SRR

Dr. S. R. Ranganathan

All the libraries, book sellers and library software companies owe a part to Dr. S. R. Ranganathan for his contribution to the field of library movement in India. This page is dedicated to Dr. SRR.

Dr. S. R. Ranganathan is admired to be the father of Library Science movement in India. His five laws of library science are ever green.

  • 1Books are for use
  • 2Every book it's reader
  • 1Every reader his book
  • 2Save the time of the reader
  • 1A library is a growing organism

We at Easylib pay our homage to Dr. S. R. Ranganathan by trying to implement the features in Easylib that help you implement his laws successfully at your library.

Here is biography of Dr. S. R. Ranganathan for your reading.

SHIYALI RAMAMRITA RANGANATHAN

Shiyali Ramamrita Ranganathan was born on August 9, 1892 at Shiyali, Madras, India and died on September 27, 1972. He was considered to be the father of library science in India and his work has had a profound influence worldwide. Ranganathan is considered by some as the greatest librarian of the twentieth century and to have contributed to the many connections between libraries throughout the world.

Ranganathan began his career as a mathematician and became a librarian in 1924, at the University of Madras. Ranganathan attended the University College of London from 1924 to 1925 in order to prepare for his work at the University of Madras. During his time in London, Ranganathan visited and studied public libraries, as well as college libraries, across Great Britain. The observations and studies Ranganathan made during his stay in Great Britain helped him to focus on subjects such as cataloging, c lassification and reference services. He appreciated the potential libraries had for helping societies to grow and flourish and this awareness helped Ranganathan in his lifelong promotion of libraries and library services.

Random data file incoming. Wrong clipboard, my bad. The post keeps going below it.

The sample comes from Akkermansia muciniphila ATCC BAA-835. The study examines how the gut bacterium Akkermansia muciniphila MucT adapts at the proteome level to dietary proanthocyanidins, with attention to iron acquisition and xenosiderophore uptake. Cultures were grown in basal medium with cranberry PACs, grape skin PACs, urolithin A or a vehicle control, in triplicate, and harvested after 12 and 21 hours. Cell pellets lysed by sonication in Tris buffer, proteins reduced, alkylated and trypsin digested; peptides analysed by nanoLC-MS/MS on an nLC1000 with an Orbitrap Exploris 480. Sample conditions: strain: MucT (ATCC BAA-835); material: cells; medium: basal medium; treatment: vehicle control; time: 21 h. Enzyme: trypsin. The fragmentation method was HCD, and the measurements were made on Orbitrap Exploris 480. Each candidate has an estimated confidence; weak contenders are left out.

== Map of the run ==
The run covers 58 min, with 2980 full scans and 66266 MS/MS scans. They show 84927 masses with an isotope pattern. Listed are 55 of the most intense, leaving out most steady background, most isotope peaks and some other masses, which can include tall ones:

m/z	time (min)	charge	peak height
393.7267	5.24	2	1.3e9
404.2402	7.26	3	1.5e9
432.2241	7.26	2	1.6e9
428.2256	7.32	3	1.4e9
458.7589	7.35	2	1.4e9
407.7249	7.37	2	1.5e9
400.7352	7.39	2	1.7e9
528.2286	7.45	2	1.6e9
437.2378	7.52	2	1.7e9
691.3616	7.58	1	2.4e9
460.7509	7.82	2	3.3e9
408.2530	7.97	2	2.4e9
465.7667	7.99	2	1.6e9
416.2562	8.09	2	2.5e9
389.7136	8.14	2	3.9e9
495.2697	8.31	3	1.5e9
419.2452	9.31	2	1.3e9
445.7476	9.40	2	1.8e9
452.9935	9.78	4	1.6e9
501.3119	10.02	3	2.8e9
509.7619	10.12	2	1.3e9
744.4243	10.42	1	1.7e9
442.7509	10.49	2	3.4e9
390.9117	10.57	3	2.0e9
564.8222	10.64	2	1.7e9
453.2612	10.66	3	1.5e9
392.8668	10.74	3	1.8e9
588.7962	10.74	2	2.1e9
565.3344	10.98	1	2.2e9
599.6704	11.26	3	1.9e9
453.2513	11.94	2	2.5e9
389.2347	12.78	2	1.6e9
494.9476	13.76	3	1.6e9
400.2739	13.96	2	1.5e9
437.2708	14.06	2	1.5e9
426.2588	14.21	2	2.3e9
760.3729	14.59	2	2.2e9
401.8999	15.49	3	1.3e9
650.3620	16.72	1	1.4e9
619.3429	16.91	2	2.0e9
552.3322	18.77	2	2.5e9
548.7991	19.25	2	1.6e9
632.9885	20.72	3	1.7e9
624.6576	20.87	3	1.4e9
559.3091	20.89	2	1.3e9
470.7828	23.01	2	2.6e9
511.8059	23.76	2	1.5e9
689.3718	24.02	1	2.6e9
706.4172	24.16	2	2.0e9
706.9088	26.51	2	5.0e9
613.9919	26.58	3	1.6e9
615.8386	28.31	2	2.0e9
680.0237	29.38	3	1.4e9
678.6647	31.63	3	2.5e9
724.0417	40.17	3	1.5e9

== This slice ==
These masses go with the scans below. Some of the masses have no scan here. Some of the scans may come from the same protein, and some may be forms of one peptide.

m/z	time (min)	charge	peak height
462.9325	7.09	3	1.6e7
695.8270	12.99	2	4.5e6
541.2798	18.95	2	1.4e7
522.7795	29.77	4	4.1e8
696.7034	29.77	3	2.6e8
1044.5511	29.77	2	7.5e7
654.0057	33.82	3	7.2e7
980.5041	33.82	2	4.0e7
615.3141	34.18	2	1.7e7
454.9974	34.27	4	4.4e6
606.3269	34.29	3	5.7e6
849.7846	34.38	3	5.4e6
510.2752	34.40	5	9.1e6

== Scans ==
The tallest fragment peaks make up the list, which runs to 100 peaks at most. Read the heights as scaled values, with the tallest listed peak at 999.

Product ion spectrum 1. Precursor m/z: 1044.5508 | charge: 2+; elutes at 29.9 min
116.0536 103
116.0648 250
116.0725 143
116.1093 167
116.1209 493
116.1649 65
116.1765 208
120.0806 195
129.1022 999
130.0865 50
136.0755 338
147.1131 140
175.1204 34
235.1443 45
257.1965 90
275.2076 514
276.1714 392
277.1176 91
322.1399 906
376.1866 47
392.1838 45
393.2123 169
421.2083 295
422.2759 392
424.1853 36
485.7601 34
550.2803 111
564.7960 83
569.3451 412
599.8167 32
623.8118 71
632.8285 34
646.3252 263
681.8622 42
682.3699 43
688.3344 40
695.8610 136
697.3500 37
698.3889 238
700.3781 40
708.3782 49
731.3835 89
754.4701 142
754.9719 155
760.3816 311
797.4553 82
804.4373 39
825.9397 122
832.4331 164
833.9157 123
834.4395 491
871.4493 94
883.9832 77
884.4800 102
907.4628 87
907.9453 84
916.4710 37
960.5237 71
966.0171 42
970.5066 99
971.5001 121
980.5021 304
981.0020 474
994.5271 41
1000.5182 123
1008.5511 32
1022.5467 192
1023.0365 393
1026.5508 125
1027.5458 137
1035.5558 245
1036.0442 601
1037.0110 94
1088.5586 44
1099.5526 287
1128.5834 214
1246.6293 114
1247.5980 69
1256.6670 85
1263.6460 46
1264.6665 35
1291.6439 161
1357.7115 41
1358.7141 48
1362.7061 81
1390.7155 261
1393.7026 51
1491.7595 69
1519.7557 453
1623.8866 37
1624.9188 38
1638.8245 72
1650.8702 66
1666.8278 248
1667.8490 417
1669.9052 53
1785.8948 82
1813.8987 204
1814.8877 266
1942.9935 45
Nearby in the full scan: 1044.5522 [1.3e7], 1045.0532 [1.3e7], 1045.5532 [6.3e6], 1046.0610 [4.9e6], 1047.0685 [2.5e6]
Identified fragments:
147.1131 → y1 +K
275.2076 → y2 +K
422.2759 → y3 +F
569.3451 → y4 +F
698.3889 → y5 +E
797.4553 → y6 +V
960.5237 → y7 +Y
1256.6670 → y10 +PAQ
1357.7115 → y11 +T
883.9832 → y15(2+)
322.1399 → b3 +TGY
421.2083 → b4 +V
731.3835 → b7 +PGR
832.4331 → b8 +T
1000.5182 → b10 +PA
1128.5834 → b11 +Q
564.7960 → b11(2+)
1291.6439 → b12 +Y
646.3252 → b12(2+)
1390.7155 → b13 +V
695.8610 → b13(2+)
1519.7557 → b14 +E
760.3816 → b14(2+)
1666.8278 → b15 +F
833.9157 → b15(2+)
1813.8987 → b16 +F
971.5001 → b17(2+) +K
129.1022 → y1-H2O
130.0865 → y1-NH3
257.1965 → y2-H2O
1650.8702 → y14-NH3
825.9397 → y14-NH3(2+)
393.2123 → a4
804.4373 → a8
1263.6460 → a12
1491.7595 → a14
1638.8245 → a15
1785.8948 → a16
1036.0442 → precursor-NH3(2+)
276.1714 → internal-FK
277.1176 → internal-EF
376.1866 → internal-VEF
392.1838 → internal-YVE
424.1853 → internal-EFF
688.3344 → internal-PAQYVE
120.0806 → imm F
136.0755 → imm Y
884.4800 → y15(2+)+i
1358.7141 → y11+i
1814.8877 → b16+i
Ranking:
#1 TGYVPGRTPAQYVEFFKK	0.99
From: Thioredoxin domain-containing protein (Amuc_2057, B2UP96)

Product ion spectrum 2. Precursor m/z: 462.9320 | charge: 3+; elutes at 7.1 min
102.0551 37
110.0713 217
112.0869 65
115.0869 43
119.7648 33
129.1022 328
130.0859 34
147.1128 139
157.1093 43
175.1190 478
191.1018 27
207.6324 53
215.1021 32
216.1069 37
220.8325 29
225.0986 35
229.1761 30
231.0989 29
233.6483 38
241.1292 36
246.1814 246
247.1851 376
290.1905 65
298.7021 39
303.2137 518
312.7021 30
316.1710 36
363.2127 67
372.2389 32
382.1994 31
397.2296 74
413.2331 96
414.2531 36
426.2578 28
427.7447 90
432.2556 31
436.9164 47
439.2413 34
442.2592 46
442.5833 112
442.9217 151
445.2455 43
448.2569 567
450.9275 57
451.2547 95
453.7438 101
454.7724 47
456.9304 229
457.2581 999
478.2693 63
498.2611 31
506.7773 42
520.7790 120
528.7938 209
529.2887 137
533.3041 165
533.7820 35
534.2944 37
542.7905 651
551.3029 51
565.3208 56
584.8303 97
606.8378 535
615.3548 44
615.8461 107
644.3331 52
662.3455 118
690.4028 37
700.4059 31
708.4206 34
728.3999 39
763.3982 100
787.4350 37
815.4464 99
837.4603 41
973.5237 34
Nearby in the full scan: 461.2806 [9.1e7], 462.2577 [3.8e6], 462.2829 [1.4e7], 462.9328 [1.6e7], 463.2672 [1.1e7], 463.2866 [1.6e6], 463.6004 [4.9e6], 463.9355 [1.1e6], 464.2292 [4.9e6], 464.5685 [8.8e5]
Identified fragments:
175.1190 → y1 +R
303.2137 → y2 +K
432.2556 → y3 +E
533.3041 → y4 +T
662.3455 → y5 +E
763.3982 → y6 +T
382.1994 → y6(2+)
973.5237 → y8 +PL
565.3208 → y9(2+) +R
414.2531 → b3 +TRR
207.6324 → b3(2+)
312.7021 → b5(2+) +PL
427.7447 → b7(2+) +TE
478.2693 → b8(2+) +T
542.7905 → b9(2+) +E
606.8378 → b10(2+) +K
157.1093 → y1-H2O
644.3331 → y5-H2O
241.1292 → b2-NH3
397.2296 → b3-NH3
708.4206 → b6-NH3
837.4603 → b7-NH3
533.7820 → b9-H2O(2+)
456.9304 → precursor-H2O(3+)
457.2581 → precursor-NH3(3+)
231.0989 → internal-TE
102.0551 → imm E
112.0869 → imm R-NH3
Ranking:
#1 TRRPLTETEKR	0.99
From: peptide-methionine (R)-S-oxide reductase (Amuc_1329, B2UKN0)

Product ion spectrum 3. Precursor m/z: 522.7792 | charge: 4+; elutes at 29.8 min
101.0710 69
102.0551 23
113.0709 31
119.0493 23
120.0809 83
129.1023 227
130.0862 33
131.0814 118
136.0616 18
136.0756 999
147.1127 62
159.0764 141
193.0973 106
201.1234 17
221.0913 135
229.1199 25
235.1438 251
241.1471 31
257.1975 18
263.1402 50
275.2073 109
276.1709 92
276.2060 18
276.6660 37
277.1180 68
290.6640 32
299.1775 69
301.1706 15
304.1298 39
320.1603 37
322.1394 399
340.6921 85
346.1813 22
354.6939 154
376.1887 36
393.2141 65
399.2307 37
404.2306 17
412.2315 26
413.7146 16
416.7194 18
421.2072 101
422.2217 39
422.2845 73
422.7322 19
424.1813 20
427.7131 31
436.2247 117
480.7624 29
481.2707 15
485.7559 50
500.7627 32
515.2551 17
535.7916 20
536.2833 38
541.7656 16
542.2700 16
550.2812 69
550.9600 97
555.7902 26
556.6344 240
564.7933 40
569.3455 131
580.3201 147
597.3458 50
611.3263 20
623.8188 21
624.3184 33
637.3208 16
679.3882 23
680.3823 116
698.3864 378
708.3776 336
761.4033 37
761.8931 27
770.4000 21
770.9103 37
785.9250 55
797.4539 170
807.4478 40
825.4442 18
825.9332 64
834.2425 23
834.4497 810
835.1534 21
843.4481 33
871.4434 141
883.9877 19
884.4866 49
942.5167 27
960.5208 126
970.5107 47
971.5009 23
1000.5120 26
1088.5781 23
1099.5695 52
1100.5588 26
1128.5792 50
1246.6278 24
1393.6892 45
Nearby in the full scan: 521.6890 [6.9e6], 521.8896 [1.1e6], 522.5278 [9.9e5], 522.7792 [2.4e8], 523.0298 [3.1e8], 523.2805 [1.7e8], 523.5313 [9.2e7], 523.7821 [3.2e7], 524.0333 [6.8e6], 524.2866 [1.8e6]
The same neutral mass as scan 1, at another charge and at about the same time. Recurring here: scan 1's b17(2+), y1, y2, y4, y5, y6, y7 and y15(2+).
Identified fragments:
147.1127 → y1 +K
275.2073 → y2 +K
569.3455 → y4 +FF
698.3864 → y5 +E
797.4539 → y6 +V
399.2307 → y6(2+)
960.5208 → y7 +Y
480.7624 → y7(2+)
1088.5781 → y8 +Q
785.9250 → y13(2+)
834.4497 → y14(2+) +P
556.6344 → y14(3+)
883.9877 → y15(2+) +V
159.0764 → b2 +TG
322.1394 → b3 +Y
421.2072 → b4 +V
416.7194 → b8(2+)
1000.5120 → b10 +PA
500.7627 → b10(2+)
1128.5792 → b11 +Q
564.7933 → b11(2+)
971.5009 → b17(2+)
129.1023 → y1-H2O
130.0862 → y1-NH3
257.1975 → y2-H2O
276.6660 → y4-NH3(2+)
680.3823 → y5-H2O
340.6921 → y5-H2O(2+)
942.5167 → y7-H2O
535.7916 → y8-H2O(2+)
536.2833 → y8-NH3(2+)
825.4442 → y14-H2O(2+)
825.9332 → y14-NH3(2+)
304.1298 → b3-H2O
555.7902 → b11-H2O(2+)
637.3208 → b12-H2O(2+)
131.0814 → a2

Ranganathan focused his research on library services when he returned to India and developed his Five Laws of Library Science which helped changed the role of public and private libraries, as well as those in colleges and universities throughout the world. Ranganathan saw libraries as places of service and librarians as both scholars and teachers. Ranganathan was aware of the need for India and other countries to have literate populations and this must have been a significant influence in his life long focus on library services.

In addition to his work on library services, Ranganathan made considerable contributions to library understanding and use through his development of the Colon Classification system and the techniques of chain indexing for subject-index entries. Both of these techniques have had significant influence and impact on library systems throughout the world and continue to have impact as libraries grow and change in the modern electronic environment.

Bibliography

Kuronen, Timo, and Paivi Pekkarinen. "Ranganathan Revisited: A Review Article". Journal of Librarianship and Information Science 31 (1) (March 1999): 45-48. Atherton, Pauline A. Putting Knowledge to Work: An American View of Ranganathans Five Laws of Library Science. Bombay, India: Vikas Publishing House PYT LTD, 1973. The New Encyclopaedia Britannica, 15th ed., s.v. "Ranganathan, Shiyali Ramamrita". Created December 3, 1999

Authored by Margaret Pruiett. Contact at mpruiett@utk.edu